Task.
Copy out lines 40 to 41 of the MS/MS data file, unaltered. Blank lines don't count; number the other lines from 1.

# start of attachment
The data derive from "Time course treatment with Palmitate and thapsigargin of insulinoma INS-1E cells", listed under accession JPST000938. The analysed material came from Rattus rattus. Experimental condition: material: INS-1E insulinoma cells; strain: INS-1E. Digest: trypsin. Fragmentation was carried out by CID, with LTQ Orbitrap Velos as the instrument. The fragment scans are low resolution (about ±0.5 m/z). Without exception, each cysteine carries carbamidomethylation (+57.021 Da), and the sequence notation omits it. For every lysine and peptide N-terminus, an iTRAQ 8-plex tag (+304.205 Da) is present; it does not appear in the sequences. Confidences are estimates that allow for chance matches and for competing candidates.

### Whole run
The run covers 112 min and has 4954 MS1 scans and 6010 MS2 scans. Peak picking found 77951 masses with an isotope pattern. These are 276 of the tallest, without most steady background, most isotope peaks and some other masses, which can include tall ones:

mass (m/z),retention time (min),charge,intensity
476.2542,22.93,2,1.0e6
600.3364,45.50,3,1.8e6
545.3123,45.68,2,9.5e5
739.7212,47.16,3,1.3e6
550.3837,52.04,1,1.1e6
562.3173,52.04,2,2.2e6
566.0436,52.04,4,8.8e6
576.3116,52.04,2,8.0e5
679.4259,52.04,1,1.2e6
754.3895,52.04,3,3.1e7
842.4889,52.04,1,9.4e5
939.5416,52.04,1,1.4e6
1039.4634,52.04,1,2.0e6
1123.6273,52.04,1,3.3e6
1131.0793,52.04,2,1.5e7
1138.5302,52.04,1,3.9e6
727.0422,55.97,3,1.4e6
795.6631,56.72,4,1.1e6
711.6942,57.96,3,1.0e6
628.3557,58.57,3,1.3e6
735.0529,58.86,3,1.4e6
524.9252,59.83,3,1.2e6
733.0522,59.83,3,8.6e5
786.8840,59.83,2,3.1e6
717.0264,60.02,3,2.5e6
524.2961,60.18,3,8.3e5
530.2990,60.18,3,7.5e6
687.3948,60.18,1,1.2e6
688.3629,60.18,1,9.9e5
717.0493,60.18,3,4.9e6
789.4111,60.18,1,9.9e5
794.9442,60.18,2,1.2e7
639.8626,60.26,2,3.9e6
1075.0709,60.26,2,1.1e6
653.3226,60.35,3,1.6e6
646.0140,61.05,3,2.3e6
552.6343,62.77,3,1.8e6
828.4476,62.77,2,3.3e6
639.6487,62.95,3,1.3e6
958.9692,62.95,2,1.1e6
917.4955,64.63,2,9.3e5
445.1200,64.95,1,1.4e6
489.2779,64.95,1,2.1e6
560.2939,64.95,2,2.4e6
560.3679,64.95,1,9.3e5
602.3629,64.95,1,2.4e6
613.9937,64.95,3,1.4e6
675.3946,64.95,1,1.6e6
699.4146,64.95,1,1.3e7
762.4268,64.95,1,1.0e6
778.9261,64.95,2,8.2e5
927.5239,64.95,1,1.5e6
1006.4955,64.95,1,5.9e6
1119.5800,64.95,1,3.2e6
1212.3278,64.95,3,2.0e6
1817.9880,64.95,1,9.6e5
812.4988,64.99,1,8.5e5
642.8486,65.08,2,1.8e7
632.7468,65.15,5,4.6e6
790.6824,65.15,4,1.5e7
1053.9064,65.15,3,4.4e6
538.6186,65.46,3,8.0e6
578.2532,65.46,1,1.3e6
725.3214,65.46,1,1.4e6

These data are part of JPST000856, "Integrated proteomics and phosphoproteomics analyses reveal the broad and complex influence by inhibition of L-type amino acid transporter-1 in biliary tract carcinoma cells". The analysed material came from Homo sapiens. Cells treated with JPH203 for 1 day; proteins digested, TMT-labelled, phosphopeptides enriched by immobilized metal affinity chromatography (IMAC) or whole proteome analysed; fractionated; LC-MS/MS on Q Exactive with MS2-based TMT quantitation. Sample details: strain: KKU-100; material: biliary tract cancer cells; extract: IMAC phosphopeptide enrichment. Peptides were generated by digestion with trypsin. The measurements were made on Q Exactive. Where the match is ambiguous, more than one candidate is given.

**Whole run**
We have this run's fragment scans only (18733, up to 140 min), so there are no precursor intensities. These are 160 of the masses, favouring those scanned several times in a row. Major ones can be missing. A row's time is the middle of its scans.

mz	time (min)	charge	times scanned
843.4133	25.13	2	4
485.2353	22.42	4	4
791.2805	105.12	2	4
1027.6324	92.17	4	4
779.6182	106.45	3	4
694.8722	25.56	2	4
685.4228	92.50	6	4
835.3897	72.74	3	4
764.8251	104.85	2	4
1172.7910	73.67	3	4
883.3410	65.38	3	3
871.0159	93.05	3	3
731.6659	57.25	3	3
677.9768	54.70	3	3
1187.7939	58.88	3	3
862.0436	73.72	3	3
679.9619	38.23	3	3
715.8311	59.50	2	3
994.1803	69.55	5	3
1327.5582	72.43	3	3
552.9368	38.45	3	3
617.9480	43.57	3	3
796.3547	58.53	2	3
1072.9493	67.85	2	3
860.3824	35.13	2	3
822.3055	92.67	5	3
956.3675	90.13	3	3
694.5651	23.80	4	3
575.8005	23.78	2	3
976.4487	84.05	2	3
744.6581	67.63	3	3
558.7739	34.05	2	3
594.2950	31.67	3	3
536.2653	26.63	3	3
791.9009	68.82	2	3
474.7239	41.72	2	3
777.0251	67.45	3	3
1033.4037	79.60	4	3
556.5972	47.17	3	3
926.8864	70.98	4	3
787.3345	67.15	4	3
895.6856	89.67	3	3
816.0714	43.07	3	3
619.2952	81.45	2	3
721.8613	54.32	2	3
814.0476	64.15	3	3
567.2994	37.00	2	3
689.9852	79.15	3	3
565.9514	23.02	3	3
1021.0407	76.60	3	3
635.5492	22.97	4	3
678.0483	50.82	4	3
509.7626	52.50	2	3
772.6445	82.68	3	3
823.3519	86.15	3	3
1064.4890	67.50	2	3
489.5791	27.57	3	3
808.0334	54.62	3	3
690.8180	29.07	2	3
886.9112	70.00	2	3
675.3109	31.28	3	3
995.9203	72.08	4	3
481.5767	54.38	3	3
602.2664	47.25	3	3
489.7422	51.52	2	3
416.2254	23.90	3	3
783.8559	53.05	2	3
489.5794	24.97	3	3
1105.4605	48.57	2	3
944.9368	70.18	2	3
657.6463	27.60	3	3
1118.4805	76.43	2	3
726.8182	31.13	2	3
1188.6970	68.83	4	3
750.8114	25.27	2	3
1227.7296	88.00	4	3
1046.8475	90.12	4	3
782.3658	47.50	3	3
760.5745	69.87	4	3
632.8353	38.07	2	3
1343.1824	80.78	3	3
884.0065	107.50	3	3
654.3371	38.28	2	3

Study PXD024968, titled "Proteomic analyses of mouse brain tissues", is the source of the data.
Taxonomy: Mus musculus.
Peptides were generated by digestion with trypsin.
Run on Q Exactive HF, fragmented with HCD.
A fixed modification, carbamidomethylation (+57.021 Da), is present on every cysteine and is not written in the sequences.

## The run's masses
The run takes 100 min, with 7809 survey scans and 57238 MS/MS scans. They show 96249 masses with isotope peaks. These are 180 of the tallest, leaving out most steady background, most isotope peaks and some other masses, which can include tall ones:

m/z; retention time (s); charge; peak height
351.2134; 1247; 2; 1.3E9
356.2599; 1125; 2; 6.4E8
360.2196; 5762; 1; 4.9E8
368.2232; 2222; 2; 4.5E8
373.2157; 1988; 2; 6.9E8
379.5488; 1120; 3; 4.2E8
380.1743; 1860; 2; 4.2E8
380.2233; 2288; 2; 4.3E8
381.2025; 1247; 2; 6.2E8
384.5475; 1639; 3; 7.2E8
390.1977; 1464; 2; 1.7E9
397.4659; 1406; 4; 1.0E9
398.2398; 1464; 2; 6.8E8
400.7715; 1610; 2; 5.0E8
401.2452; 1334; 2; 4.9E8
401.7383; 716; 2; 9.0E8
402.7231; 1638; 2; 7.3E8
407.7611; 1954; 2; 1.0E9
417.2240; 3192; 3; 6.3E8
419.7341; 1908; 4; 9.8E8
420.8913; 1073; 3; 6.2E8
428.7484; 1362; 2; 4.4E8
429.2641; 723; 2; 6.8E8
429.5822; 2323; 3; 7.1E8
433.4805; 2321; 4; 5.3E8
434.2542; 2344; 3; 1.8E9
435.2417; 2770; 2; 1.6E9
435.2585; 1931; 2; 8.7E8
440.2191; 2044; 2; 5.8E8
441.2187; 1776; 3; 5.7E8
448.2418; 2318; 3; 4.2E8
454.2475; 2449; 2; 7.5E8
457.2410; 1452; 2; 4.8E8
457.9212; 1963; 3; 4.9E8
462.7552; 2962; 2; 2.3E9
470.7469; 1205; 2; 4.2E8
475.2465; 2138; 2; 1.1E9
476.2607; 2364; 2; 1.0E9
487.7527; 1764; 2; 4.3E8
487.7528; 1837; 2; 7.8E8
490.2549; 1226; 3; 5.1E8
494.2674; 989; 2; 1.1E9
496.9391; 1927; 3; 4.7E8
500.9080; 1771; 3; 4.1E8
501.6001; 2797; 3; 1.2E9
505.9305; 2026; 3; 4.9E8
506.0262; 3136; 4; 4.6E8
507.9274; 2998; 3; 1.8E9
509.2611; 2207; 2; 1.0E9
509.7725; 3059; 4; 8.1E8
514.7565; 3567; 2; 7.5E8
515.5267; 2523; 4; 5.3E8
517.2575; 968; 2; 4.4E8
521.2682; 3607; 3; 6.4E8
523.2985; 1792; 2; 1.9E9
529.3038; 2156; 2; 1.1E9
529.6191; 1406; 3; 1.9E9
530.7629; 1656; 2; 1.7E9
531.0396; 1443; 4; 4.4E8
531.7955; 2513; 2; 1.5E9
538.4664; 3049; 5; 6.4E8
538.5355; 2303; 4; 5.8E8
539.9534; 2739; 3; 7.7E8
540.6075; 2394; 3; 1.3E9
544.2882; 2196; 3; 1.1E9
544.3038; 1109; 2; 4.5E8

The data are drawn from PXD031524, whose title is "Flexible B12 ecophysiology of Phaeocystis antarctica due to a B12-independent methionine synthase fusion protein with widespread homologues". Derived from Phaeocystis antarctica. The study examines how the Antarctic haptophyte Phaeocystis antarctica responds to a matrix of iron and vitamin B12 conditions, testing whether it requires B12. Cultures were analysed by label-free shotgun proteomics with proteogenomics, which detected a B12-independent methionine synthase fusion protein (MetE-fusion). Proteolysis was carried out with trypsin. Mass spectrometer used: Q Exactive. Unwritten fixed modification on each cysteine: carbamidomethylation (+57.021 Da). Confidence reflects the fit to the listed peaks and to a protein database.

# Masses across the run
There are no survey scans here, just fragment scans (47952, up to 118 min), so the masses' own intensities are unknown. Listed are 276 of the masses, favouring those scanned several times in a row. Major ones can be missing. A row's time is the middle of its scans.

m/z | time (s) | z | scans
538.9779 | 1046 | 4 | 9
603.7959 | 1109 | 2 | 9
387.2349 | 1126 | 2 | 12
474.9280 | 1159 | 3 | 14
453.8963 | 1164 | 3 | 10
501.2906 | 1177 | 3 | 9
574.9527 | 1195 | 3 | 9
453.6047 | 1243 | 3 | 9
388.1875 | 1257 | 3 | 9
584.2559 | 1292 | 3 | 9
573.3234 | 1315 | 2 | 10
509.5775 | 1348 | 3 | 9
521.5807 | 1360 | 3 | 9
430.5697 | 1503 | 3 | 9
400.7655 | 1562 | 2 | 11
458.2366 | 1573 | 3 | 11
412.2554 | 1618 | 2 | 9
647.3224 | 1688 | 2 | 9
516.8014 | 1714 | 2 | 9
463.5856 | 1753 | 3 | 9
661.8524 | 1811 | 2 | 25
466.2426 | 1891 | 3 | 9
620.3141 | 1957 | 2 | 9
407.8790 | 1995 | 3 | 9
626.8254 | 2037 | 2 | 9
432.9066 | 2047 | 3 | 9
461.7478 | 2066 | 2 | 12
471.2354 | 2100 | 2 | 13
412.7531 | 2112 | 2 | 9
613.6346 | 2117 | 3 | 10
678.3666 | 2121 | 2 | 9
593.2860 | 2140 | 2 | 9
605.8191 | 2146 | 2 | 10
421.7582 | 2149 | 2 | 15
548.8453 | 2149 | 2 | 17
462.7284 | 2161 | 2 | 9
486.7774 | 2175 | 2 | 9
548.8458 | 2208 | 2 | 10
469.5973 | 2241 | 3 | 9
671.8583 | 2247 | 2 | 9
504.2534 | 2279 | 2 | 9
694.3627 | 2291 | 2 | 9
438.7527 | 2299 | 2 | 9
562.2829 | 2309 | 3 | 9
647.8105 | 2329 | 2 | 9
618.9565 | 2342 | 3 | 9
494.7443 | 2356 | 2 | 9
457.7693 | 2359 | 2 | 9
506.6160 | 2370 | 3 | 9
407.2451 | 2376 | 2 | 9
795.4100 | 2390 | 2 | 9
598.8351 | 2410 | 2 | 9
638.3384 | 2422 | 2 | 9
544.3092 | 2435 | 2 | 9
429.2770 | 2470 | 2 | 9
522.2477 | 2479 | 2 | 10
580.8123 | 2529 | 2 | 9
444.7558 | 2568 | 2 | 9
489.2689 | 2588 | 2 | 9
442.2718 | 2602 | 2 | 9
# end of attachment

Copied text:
646.0140,61.05,3,2.3e6
552.6343,62.77,3,1.8e6